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Warren, Cummings to examine policies harmful to middle class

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(Bloomberg Politics) — On Tuesday afternoon, only 91 people were watching Senator Elizabeth Warren’s YouTube live stream when she asked Jared Bernstein of the Center on Budget and Policy Priorities a pointed question about retirement and savings.

That’s not many viewers, nor was it the sexiest subject. But Warren, wearing a forceful and perhaps symbolic purple while presiding over the first congressional forum of her Middle Class Prosperity Project, doesn’t seem to mind being far away from the action. 

The project, announced jointly with Representative Elijah Cummings, a Democrat of Maryland on MSNBC’s “Morning Joe” Tuesday morning, was all about getting as far from the White House and Congress as possible.

“First they wanted to spend weeks passing a pipeline that principally benefits some foreign oil company,” Warren said. “And now they want to spend a month on shutting down Homeland Security at a time when we face terrorist threats.”

(Also today, Senate Majority Leader Mitch McConnell said that Senate Republicans would fund the department, despite the party’s displeasure with the president’s immigration strategy.)

“So, what we’re trying to do is get some focus on what’s happening to America’s working people,” Warren continued. “What’s happening to the middle-class, and to remind people that the middle-class is in trouble because of deliberate policy choices made in Washington.”

The two lawmakers published an op-ed in USA Today Tuesday afternoon laying out the project, which, in their words, intends to “give a voice in Washington to those who need it most—hard- working people across this country.” The lawmakers wrote of the “progressive policies” that Congress enacted after the Great Depression, “to build and expand the middle class.” Unfortunately, they said, Washington has let corporations and lobbyists take it captive, corrupt it. “It’s time to change that system.”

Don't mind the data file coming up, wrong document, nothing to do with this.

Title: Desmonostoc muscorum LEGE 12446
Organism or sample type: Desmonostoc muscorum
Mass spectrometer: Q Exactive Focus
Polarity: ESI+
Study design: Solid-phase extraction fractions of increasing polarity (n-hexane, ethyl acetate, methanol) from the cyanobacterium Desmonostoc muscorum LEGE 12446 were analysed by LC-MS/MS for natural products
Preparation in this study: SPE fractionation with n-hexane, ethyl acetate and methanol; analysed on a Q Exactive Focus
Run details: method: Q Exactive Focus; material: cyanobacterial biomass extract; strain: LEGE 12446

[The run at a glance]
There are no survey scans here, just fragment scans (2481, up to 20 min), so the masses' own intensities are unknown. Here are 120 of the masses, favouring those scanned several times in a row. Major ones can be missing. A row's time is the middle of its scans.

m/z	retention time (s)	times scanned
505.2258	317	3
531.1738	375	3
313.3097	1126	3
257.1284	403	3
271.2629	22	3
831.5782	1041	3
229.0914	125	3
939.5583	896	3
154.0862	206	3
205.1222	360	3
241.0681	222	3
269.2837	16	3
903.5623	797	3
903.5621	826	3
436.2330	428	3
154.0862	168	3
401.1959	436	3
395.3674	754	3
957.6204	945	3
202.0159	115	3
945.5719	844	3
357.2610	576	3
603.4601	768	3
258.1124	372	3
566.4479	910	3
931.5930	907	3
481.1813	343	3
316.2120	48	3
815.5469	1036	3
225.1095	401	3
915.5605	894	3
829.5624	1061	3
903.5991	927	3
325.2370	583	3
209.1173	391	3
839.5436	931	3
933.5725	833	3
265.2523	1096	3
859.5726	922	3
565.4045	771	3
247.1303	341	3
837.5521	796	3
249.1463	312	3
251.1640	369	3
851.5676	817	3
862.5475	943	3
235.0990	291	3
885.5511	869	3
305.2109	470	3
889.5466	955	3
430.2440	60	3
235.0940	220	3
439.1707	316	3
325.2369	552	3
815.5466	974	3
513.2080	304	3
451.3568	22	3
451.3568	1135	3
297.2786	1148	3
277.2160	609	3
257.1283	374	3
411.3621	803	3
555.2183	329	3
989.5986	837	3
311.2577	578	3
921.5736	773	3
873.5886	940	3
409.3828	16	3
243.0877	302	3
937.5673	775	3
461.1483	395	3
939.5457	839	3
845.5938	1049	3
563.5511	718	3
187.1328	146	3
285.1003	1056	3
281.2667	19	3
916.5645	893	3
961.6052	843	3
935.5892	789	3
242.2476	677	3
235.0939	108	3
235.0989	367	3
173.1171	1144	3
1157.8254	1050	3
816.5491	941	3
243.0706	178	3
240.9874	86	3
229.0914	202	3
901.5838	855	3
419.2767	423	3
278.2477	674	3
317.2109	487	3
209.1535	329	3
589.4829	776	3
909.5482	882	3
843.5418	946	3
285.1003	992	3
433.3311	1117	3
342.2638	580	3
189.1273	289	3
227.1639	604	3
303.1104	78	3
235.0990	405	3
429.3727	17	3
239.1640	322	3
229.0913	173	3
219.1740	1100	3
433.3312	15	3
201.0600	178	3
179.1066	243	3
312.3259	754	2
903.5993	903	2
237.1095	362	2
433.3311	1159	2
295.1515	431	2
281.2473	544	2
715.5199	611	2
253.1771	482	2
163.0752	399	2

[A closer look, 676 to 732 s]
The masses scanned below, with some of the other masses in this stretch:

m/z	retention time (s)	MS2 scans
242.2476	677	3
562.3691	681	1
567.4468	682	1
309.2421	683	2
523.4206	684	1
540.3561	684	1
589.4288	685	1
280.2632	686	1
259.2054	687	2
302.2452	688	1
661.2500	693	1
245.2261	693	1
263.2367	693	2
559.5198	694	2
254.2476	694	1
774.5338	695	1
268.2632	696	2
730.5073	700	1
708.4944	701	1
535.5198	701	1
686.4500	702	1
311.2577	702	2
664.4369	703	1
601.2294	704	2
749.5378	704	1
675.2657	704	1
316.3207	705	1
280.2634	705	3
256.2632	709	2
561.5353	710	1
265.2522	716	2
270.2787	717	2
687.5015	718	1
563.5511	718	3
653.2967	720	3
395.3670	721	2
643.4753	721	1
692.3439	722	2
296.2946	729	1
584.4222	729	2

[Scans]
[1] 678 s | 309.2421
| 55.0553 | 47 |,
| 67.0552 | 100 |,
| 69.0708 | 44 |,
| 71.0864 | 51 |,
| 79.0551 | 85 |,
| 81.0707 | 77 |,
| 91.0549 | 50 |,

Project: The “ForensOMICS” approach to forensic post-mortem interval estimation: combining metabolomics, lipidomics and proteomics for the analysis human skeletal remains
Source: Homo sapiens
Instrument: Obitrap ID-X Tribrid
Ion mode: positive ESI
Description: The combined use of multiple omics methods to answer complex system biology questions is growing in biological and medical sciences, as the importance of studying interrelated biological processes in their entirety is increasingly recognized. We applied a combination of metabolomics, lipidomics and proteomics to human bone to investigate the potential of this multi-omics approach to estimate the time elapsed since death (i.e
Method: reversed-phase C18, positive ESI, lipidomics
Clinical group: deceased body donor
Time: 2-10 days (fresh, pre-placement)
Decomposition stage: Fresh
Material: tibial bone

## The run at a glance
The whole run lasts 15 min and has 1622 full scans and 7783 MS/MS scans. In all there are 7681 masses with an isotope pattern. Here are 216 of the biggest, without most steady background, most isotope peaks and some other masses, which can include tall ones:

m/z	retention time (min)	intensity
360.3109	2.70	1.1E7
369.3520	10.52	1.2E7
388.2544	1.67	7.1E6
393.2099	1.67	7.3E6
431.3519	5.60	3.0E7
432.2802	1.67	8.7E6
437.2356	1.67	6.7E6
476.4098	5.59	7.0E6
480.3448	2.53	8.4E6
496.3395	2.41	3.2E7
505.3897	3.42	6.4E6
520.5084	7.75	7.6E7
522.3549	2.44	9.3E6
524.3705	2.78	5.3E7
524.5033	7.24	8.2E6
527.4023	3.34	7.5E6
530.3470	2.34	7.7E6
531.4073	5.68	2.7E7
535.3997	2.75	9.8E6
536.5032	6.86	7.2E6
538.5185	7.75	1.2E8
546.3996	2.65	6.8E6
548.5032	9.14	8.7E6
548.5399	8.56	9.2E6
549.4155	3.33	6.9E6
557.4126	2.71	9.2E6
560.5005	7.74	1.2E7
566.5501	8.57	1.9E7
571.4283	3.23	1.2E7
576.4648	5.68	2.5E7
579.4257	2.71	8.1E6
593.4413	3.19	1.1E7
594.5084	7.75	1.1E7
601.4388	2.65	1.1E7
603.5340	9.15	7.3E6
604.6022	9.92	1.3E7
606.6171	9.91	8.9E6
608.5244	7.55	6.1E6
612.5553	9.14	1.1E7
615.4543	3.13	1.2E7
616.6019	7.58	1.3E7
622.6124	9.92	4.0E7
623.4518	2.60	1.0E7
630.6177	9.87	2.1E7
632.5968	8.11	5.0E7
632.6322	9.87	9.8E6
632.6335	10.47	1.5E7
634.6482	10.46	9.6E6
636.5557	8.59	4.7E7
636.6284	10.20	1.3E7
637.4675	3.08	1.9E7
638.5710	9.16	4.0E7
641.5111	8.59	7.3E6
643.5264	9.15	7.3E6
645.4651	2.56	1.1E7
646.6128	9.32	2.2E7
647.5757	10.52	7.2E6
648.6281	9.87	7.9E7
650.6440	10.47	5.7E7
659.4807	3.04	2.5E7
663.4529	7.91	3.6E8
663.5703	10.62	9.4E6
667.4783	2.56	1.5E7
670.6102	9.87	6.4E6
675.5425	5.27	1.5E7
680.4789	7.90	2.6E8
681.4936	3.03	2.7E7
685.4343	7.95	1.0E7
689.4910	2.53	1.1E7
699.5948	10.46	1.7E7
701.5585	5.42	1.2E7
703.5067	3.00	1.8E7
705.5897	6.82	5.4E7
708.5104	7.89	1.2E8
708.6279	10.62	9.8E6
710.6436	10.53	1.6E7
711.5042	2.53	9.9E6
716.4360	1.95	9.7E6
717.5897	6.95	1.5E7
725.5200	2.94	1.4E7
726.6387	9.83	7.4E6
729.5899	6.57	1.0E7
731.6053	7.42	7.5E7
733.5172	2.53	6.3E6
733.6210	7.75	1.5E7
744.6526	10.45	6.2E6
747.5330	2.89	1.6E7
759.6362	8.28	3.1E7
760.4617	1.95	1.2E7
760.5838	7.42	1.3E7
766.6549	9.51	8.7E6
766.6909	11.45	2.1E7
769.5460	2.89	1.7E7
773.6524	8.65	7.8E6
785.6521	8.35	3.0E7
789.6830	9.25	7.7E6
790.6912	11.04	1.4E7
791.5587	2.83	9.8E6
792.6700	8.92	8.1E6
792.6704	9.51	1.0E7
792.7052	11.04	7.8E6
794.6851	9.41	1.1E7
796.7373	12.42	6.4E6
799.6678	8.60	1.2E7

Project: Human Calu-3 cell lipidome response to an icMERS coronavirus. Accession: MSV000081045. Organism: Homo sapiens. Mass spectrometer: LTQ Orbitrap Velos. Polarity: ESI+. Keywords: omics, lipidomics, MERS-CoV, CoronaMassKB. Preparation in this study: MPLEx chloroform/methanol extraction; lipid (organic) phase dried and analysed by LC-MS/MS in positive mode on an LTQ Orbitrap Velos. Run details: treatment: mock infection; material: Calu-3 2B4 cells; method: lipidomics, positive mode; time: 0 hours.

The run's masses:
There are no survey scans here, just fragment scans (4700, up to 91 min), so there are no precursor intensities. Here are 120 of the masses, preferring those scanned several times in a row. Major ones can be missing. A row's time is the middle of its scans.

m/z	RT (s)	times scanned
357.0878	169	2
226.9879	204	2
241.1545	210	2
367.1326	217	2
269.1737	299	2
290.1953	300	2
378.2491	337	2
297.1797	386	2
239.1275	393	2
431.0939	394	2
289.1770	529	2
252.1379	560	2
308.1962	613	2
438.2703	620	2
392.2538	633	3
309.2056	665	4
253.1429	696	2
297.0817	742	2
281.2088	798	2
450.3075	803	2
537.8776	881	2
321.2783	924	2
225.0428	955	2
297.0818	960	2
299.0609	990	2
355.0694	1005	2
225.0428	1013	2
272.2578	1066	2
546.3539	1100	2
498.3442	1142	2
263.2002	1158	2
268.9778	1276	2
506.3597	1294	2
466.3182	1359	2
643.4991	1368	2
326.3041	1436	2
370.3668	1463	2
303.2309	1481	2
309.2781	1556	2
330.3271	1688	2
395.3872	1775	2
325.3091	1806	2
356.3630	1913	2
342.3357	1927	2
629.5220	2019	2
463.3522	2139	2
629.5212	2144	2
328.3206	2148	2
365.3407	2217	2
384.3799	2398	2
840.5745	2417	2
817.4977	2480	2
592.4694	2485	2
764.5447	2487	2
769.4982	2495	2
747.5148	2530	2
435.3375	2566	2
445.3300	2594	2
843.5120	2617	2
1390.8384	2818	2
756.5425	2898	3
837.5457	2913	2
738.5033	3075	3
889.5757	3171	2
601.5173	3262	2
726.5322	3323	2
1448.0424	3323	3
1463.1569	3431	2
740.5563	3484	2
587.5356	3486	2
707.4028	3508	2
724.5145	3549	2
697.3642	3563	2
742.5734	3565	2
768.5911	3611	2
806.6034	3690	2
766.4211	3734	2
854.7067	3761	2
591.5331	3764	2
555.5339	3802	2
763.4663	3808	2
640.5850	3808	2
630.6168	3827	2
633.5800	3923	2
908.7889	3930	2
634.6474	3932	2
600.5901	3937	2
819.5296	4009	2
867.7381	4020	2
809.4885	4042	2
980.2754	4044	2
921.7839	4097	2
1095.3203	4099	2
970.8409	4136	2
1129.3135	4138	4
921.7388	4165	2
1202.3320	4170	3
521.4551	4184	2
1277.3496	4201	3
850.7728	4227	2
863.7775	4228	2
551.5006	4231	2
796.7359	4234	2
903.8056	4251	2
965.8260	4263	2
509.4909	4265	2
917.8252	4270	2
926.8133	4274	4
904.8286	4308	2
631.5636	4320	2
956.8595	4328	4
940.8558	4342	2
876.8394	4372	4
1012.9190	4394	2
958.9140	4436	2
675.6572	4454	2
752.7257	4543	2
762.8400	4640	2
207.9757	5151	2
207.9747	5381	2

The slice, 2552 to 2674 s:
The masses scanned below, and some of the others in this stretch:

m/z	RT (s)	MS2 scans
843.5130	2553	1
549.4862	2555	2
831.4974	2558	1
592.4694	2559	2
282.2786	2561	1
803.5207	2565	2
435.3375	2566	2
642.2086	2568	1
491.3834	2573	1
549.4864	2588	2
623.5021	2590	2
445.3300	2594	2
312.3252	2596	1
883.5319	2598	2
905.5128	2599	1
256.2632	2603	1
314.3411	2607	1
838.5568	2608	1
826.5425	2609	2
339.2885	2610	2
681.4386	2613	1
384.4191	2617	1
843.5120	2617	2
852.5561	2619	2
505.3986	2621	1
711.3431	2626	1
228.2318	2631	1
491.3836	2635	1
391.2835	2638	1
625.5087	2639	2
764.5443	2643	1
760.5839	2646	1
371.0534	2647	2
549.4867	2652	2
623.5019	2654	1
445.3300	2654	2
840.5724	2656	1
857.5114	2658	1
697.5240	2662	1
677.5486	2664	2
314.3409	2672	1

In their op-ed, Warren and Cummings announced a series of congressional forums they would be holding, ”to examine economic policies threatening the middle class, and we’ll hear from leading economists about how to help families rebuild economic security.”

Not long after their article was published, the first such forum began, with Dr. Jared Bernstein, Senior Fellow at the Center on Budget and Policy Priorities: Dr. Beth Ann Bovino, U.S. Chief Economist at Standard & Poor’s Rating Services; Dr. Gerald Jaynes, Professor of Economics and African American Studies at Yale University; and Dr. Joseph E. Stiglitz, University Professor at Columbia University. 

As Warren posed a question to Bernstein, the room looked like a sad delegation: planks of wood and people in suits. Few seemed riveted. But she asked a question about an initiative that Obama announced Monday, in his speech to the AARP, a plan to protect retirement savings through tighter regulations.

Doubtless Bernstein knew that this was the person who sat behind the president during his speech. Such is Warren’s power, this role that she’s carved out for herself: lender-of-advice to Hillary, careful watchdog of Barack, the holder of the Democratic Party. They all know that her disapproval matters.